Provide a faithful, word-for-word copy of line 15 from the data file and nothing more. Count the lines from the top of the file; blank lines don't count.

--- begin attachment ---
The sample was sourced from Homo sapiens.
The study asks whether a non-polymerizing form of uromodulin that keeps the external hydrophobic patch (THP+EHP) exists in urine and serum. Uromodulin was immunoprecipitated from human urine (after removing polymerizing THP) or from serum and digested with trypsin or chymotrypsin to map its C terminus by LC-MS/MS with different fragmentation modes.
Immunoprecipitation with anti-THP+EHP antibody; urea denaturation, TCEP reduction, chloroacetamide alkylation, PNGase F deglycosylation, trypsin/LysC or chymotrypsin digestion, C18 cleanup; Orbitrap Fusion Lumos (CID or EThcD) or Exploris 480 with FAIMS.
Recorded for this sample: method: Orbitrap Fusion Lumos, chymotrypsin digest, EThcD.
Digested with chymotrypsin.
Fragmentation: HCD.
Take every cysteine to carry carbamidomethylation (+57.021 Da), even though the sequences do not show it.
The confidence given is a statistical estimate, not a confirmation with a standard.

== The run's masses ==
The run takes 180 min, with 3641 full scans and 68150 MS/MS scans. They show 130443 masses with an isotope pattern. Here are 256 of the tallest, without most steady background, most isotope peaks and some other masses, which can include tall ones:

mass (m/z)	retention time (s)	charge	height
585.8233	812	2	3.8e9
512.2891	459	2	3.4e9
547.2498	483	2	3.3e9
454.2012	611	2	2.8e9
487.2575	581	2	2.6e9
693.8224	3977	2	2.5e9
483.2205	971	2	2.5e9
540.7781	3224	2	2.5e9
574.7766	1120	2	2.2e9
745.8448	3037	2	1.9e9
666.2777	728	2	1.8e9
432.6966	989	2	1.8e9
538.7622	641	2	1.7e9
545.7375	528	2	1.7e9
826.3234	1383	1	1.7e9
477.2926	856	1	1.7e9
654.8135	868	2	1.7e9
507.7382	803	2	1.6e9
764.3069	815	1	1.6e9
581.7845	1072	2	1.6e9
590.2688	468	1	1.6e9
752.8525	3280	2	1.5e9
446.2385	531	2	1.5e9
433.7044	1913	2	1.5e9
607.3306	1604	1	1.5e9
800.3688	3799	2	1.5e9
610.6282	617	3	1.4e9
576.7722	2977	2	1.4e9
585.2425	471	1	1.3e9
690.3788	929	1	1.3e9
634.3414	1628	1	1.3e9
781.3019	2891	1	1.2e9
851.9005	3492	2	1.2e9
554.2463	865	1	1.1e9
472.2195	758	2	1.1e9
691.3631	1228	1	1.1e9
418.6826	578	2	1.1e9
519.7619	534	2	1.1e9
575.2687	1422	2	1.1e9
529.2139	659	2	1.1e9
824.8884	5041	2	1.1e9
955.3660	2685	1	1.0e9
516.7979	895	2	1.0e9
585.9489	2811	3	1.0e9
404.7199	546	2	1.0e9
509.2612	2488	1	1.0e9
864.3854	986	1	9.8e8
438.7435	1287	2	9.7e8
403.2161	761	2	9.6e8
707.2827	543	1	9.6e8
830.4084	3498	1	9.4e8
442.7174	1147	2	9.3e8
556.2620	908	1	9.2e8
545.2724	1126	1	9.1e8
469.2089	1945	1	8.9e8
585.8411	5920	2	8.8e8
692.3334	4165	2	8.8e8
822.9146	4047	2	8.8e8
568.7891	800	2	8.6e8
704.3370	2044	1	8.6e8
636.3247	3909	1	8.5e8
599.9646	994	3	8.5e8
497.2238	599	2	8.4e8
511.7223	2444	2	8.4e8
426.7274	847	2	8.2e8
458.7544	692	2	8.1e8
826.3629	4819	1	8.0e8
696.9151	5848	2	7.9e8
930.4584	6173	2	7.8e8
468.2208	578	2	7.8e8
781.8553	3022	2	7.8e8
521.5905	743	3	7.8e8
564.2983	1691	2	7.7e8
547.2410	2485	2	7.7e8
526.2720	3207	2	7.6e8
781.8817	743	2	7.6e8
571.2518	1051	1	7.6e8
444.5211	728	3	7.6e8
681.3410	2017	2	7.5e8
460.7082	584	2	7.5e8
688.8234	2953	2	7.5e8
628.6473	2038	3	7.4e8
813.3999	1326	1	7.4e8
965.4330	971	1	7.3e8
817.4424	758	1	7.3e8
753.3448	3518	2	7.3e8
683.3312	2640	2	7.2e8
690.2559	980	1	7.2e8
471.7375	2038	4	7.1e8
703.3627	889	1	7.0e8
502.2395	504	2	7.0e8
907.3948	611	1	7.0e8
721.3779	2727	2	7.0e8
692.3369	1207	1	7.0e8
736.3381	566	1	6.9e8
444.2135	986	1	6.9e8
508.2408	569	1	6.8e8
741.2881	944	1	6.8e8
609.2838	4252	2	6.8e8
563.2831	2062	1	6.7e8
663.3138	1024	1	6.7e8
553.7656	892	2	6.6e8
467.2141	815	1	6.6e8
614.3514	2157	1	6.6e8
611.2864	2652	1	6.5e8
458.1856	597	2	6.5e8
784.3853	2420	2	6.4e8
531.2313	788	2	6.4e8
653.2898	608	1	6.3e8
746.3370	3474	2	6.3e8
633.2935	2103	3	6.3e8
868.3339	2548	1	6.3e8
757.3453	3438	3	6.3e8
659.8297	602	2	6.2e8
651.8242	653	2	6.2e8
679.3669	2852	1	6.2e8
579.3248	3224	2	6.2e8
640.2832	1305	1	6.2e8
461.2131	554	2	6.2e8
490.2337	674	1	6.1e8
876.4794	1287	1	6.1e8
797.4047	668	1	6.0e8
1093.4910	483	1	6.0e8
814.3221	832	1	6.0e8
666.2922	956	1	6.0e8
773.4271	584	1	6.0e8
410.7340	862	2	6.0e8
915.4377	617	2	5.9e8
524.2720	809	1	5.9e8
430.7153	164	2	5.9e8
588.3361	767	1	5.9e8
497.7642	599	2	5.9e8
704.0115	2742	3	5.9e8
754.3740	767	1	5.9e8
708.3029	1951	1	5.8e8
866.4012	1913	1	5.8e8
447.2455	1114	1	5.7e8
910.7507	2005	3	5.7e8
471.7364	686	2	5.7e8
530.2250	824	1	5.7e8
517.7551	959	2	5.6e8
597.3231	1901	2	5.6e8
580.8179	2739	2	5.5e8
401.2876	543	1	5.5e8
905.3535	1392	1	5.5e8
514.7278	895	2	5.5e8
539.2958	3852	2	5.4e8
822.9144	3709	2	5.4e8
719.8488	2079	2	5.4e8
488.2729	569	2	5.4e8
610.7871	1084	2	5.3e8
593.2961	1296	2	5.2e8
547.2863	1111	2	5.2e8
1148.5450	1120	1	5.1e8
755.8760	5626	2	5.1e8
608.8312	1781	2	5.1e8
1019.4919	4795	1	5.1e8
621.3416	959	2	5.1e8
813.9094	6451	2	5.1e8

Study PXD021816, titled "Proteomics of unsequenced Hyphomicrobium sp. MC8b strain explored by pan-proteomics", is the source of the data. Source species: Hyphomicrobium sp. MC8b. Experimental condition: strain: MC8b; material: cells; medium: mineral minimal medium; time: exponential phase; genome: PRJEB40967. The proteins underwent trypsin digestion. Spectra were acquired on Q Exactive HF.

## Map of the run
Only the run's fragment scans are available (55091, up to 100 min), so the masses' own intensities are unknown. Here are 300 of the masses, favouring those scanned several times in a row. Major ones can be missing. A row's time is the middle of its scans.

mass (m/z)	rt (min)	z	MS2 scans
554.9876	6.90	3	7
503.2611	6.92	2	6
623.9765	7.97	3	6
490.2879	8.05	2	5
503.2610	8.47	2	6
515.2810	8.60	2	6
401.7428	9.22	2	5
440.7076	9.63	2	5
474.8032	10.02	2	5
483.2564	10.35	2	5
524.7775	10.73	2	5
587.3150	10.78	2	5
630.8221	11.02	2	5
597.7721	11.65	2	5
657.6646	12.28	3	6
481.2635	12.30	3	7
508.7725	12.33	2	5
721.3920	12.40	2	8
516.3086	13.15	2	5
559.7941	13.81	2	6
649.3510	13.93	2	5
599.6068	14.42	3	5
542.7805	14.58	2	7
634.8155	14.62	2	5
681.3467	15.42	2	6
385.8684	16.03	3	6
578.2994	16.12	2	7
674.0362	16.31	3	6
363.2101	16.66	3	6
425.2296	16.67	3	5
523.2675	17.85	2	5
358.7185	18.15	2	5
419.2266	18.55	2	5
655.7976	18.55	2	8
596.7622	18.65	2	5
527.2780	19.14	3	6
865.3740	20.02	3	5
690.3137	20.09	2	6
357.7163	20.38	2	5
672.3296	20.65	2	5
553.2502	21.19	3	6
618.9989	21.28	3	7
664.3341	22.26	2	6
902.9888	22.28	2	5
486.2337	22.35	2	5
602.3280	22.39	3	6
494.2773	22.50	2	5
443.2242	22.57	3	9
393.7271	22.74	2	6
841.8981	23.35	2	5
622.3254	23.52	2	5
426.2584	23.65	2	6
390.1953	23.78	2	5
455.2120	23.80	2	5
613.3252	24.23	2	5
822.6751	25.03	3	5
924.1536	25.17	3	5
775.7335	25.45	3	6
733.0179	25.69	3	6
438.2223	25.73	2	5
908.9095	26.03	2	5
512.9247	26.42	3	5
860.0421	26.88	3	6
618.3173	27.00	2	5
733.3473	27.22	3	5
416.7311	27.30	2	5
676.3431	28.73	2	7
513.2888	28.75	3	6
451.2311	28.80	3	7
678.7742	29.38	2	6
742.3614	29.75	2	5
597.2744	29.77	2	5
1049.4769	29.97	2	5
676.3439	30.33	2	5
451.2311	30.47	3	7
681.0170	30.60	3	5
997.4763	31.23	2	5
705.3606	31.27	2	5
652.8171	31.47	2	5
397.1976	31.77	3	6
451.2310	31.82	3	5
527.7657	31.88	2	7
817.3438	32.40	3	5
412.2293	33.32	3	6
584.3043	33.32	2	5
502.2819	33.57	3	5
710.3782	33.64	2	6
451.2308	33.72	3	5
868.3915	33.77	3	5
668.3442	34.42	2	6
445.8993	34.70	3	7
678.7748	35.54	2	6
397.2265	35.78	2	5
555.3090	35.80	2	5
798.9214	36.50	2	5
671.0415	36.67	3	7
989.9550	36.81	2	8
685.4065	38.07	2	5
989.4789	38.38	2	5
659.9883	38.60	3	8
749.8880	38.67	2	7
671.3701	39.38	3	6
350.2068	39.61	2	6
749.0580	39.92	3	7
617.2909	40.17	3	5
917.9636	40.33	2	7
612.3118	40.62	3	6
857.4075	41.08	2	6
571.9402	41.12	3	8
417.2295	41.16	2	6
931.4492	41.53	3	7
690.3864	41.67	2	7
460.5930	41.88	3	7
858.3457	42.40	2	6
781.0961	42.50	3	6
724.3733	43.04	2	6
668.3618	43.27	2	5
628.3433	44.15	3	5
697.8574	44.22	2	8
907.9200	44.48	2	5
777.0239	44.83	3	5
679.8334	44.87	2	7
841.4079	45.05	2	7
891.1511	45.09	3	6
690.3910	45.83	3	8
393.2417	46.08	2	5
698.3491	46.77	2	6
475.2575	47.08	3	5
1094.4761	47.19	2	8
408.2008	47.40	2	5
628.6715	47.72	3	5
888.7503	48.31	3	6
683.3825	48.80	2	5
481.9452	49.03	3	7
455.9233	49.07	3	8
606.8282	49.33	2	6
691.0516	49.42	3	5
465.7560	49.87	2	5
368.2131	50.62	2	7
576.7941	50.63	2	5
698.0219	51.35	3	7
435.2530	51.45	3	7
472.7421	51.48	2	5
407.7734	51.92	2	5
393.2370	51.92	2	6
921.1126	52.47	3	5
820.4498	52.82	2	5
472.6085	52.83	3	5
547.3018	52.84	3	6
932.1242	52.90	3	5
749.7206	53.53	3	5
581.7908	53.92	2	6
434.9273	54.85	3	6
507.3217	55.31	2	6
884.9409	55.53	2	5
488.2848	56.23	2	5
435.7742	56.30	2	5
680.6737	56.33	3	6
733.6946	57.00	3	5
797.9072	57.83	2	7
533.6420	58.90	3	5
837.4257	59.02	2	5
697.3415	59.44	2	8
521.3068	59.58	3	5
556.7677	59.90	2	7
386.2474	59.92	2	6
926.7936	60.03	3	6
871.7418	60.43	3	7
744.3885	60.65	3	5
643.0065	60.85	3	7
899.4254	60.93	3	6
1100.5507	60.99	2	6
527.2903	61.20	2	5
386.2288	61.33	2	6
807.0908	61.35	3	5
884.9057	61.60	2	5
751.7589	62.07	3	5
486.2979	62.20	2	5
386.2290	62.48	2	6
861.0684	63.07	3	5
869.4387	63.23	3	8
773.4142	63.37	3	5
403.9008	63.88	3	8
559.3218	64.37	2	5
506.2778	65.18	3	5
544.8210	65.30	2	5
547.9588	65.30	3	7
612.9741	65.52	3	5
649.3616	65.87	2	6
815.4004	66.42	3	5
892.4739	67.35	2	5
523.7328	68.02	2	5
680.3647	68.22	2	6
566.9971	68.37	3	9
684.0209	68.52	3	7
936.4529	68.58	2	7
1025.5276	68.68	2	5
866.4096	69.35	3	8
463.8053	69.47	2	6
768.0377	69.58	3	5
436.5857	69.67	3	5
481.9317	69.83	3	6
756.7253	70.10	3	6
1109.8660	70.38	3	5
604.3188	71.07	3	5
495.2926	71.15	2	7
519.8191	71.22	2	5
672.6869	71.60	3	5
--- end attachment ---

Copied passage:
454.2012	611	2	2.8e9